Is hyperfiltration associated with higher urine albumin-to-creatinine ratio at follow up among Indigenous Australians? The eGFR follow-up study

Elif I. Ekinci, Elizabeth L.M. Barr, Federica Barzi, Jaquelyne T. Hughes, Paul D. Lawton, Graham R.D. Jones, Wendy Hoy, Alan Cass, Mark Thomas, Ashim Sinha, George Jerums, Kerin O'Dea, Richard J. MacIsaac, Louise J. Maple-Brown

Research output: Contribution to journalArticlepeer-review

3 Citations (Scopus)

Abstract

Background: Glomerular hyperfiltration is not able to be detected in clinical practice. We assessed whether hyperfiltration is associated with albuminuria progression among Indigenous Australians at high risk of diabetes and kidney disease to determine its role in kidney disease progression. Methods: Longitudinal observational study of Indigenous Australians aged ≥18 years recruited from >20 sites, across diabetes and/or kidney function strata. At baseline, iohexol clearance was used to measure glomerular filtration rate (mGFR) and hyperfiltration was defined as (i) a mGFR of ≥125 mL/min/1.73 m 2 , and (ii) an age-adjusted definition, with the top 10% of the mGFR for each 10 year age group at baseline. Baseline and follow-up urine albumin-to-creatinine ratio (uACR) was collected, and linear regression was used to assess the associations of hyperfiltration and uACR at follow up. Results: 407 individuals (33% men, mean age 47 years) were followed-up for a median of 3 years. At baseline, 234 had normoalbuminuria and 173 had albuminuria. Among participants with normoalbuminuria, those with mGFR ≥125 mL/min/1.73 m 2 had 32% higher uACR at follow-up (p = 0.08), and those with age-adjusted hyperfiltration had 60% higher uACR (p = 0.037) compared to those who had normofiltration. These associations were independent of uACR at baseline, but attenuated by HbA 1c . Associations were stronger among those without than those with albuminuria at baseline. Conclusions: Although not available for assessment in current clinical practice, hyperfiltration may represent a marker of subsequent albuminuria progression among individuals who have not yet developed albuminuria.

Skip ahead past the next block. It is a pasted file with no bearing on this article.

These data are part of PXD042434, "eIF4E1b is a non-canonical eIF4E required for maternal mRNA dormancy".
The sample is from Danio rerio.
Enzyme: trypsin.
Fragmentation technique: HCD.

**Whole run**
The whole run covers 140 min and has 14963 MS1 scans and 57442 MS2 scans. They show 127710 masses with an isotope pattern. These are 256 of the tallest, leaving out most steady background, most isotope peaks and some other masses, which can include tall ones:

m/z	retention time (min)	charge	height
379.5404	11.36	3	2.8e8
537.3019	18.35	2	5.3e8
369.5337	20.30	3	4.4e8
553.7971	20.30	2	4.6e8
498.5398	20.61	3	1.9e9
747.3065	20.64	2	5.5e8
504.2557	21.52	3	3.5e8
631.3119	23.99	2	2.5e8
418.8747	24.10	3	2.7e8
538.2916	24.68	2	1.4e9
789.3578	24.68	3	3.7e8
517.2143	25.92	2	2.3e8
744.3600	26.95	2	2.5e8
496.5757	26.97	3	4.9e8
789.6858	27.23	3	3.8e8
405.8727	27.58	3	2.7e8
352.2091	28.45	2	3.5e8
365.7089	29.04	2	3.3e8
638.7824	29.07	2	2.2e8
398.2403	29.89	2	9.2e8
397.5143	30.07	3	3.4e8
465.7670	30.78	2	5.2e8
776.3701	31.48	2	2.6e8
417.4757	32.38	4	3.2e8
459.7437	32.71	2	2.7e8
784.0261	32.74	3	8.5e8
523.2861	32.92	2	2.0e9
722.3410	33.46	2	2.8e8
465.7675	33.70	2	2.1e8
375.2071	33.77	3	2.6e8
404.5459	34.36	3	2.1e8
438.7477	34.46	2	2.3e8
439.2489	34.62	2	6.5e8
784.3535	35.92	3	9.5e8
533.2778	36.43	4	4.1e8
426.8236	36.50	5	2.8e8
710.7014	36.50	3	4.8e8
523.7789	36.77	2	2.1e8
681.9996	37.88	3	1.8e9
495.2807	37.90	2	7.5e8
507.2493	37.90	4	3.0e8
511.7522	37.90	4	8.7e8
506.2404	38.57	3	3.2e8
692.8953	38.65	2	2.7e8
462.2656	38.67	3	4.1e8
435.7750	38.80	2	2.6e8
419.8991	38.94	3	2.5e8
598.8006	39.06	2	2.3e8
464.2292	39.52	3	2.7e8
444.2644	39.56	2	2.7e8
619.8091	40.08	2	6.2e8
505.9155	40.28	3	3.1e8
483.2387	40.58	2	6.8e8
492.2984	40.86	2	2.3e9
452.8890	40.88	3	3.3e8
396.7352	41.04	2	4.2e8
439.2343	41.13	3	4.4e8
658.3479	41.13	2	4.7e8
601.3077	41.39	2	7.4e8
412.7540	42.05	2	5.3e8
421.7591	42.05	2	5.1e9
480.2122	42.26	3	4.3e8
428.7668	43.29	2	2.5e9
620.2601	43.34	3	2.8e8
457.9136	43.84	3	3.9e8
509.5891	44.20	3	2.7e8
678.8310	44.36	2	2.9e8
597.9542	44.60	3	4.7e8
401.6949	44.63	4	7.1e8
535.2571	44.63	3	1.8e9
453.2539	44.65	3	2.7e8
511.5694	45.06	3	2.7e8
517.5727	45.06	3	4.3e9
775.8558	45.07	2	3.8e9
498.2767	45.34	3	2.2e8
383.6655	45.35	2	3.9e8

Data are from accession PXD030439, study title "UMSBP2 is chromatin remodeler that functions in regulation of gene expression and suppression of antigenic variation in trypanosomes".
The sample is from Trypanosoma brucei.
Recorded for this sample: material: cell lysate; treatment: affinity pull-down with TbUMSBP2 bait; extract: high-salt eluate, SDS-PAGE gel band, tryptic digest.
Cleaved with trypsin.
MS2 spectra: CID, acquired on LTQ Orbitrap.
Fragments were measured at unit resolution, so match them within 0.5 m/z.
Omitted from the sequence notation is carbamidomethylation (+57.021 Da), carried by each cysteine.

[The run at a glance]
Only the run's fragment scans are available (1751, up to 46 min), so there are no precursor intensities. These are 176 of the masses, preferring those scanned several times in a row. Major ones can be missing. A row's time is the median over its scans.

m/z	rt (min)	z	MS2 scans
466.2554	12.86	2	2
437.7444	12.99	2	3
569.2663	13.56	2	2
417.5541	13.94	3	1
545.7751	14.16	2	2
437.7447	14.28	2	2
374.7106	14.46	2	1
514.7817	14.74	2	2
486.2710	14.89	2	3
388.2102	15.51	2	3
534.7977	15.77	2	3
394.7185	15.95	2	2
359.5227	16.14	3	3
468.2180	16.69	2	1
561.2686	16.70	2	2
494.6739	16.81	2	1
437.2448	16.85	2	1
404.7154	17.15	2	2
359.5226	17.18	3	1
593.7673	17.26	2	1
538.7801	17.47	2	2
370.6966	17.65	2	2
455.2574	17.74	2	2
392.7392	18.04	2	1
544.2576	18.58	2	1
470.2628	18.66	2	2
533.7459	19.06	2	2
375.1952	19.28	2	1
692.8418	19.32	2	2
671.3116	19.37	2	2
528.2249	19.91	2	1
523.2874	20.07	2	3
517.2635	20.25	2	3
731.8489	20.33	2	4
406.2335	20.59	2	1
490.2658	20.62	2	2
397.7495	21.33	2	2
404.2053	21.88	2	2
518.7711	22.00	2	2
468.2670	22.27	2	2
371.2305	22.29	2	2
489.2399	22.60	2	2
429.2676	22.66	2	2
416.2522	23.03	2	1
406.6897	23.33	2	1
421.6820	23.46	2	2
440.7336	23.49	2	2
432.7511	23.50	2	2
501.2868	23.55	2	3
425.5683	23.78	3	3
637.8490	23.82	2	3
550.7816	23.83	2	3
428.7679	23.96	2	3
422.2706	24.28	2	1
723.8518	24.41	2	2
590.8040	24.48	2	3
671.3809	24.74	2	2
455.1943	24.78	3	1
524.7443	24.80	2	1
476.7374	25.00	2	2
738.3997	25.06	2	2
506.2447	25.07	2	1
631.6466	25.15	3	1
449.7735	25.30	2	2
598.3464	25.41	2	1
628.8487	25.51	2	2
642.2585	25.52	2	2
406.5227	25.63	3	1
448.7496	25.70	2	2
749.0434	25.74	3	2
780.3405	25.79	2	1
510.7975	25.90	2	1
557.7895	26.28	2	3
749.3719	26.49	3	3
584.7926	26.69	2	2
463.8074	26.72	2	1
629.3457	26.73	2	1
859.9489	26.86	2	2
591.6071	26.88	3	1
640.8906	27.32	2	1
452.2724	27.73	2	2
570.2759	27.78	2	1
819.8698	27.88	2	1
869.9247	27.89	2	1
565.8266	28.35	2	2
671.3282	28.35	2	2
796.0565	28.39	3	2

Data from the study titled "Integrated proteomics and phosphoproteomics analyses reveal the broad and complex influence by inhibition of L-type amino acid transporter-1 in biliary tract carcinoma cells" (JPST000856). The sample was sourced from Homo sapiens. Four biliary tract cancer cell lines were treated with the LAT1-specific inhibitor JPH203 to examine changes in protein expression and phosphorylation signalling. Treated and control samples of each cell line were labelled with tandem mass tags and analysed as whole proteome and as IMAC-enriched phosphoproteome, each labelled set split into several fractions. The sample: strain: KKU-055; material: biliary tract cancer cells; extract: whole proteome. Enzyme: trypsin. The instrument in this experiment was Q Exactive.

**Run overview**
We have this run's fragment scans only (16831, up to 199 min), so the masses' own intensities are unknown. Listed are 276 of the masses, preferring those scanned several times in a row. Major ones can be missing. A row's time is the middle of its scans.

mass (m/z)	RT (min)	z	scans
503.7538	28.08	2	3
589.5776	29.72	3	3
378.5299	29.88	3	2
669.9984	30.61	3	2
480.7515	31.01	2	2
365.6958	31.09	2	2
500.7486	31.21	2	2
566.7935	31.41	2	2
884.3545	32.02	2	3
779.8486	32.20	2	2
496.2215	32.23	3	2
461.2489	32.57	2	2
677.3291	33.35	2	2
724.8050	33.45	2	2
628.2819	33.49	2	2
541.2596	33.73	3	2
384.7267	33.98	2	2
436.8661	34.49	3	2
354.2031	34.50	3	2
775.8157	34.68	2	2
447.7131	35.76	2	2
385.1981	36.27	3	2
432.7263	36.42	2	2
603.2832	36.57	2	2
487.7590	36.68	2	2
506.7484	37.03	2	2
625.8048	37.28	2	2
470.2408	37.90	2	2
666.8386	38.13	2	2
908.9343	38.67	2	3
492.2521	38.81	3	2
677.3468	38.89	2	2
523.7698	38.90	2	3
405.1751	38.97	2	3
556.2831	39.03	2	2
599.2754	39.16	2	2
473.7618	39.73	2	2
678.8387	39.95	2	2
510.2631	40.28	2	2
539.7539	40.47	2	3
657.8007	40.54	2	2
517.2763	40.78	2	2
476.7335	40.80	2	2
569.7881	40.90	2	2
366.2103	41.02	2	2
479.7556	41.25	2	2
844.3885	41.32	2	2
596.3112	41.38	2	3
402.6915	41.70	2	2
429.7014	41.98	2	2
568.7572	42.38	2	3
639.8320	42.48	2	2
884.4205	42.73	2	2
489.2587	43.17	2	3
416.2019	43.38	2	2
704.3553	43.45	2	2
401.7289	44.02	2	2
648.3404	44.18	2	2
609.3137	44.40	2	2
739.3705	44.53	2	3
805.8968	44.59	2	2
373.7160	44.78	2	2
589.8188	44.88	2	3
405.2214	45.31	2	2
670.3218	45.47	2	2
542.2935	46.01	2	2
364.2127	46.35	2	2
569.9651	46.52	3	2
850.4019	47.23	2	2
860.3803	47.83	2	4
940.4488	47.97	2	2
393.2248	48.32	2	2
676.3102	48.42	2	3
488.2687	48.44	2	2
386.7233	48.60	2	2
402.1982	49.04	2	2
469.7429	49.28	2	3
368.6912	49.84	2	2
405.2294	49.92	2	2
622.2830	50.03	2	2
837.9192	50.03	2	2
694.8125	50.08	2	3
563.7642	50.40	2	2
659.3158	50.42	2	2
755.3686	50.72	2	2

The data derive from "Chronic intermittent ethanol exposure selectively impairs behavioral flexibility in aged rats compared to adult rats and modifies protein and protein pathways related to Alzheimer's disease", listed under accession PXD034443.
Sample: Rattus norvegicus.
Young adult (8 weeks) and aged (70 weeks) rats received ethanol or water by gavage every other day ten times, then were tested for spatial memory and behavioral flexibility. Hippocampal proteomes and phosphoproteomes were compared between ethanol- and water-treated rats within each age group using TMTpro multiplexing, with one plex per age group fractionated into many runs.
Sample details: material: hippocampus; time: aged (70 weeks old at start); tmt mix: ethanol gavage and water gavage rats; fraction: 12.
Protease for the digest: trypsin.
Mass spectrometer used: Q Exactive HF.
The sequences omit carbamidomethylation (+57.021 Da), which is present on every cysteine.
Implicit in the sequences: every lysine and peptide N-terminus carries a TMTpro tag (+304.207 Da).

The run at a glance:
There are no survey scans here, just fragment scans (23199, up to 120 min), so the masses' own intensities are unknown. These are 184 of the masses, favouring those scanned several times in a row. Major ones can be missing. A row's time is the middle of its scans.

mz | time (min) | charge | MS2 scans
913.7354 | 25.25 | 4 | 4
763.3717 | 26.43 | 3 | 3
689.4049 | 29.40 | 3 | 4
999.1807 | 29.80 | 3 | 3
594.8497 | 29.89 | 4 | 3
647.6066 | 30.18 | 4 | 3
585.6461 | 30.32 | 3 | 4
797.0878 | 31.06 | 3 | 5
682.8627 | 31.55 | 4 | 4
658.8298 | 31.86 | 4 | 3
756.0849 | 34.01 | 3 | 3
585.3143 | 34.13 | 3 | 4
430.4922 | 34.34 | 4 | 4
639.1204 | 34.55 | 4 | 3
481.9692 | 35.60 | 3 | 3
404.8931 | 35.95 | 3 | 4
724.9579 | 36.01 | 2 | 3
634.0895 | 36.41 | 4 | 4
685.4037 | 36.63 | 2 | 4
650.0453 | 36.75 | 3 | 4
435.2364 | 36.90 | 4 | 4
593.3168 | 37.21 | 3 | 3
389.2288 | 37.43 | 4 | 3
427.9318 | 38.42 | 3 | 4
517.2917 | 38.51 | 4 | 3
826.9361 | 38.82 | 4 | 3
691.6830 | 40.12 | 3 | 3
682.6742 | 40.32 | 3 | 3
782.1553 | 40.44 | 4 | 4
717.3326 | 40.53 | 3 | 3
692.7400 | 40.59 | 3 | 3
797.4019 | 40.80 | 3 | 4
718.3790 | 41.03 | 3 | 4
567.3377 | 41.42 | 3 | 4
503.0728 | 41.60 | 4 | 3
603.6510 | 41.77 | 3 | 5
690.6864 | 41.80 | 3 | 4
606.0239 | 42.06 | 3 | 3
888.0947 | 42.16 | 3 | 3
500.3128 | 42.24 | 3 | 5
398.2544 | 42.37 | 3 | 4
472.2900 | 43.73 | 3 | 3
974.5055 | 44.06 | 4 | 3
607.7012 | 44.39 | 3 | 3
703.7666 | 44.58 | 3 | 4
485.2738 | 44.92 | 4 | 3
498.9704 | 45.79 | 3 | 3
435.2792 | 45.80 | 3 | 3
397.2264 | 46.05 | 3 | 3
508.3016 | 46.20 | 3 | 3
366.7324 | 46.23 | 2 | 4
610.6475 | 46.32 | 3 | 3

Original languageEnglish
Pages (from-to)343-349
Number of pages7
JournalJournal of Diabetes and Its Complications
Volume33
Issue number5
DOIs
Publication statusPublished - May 2019
Externally publishedYes

Keywords

  • Albuminuria
  • Chronic kidney disease
  • Diabetic kidney disease
  • Diabetic nephropathy
  • Hyperfiltration
  • Indigenous Australians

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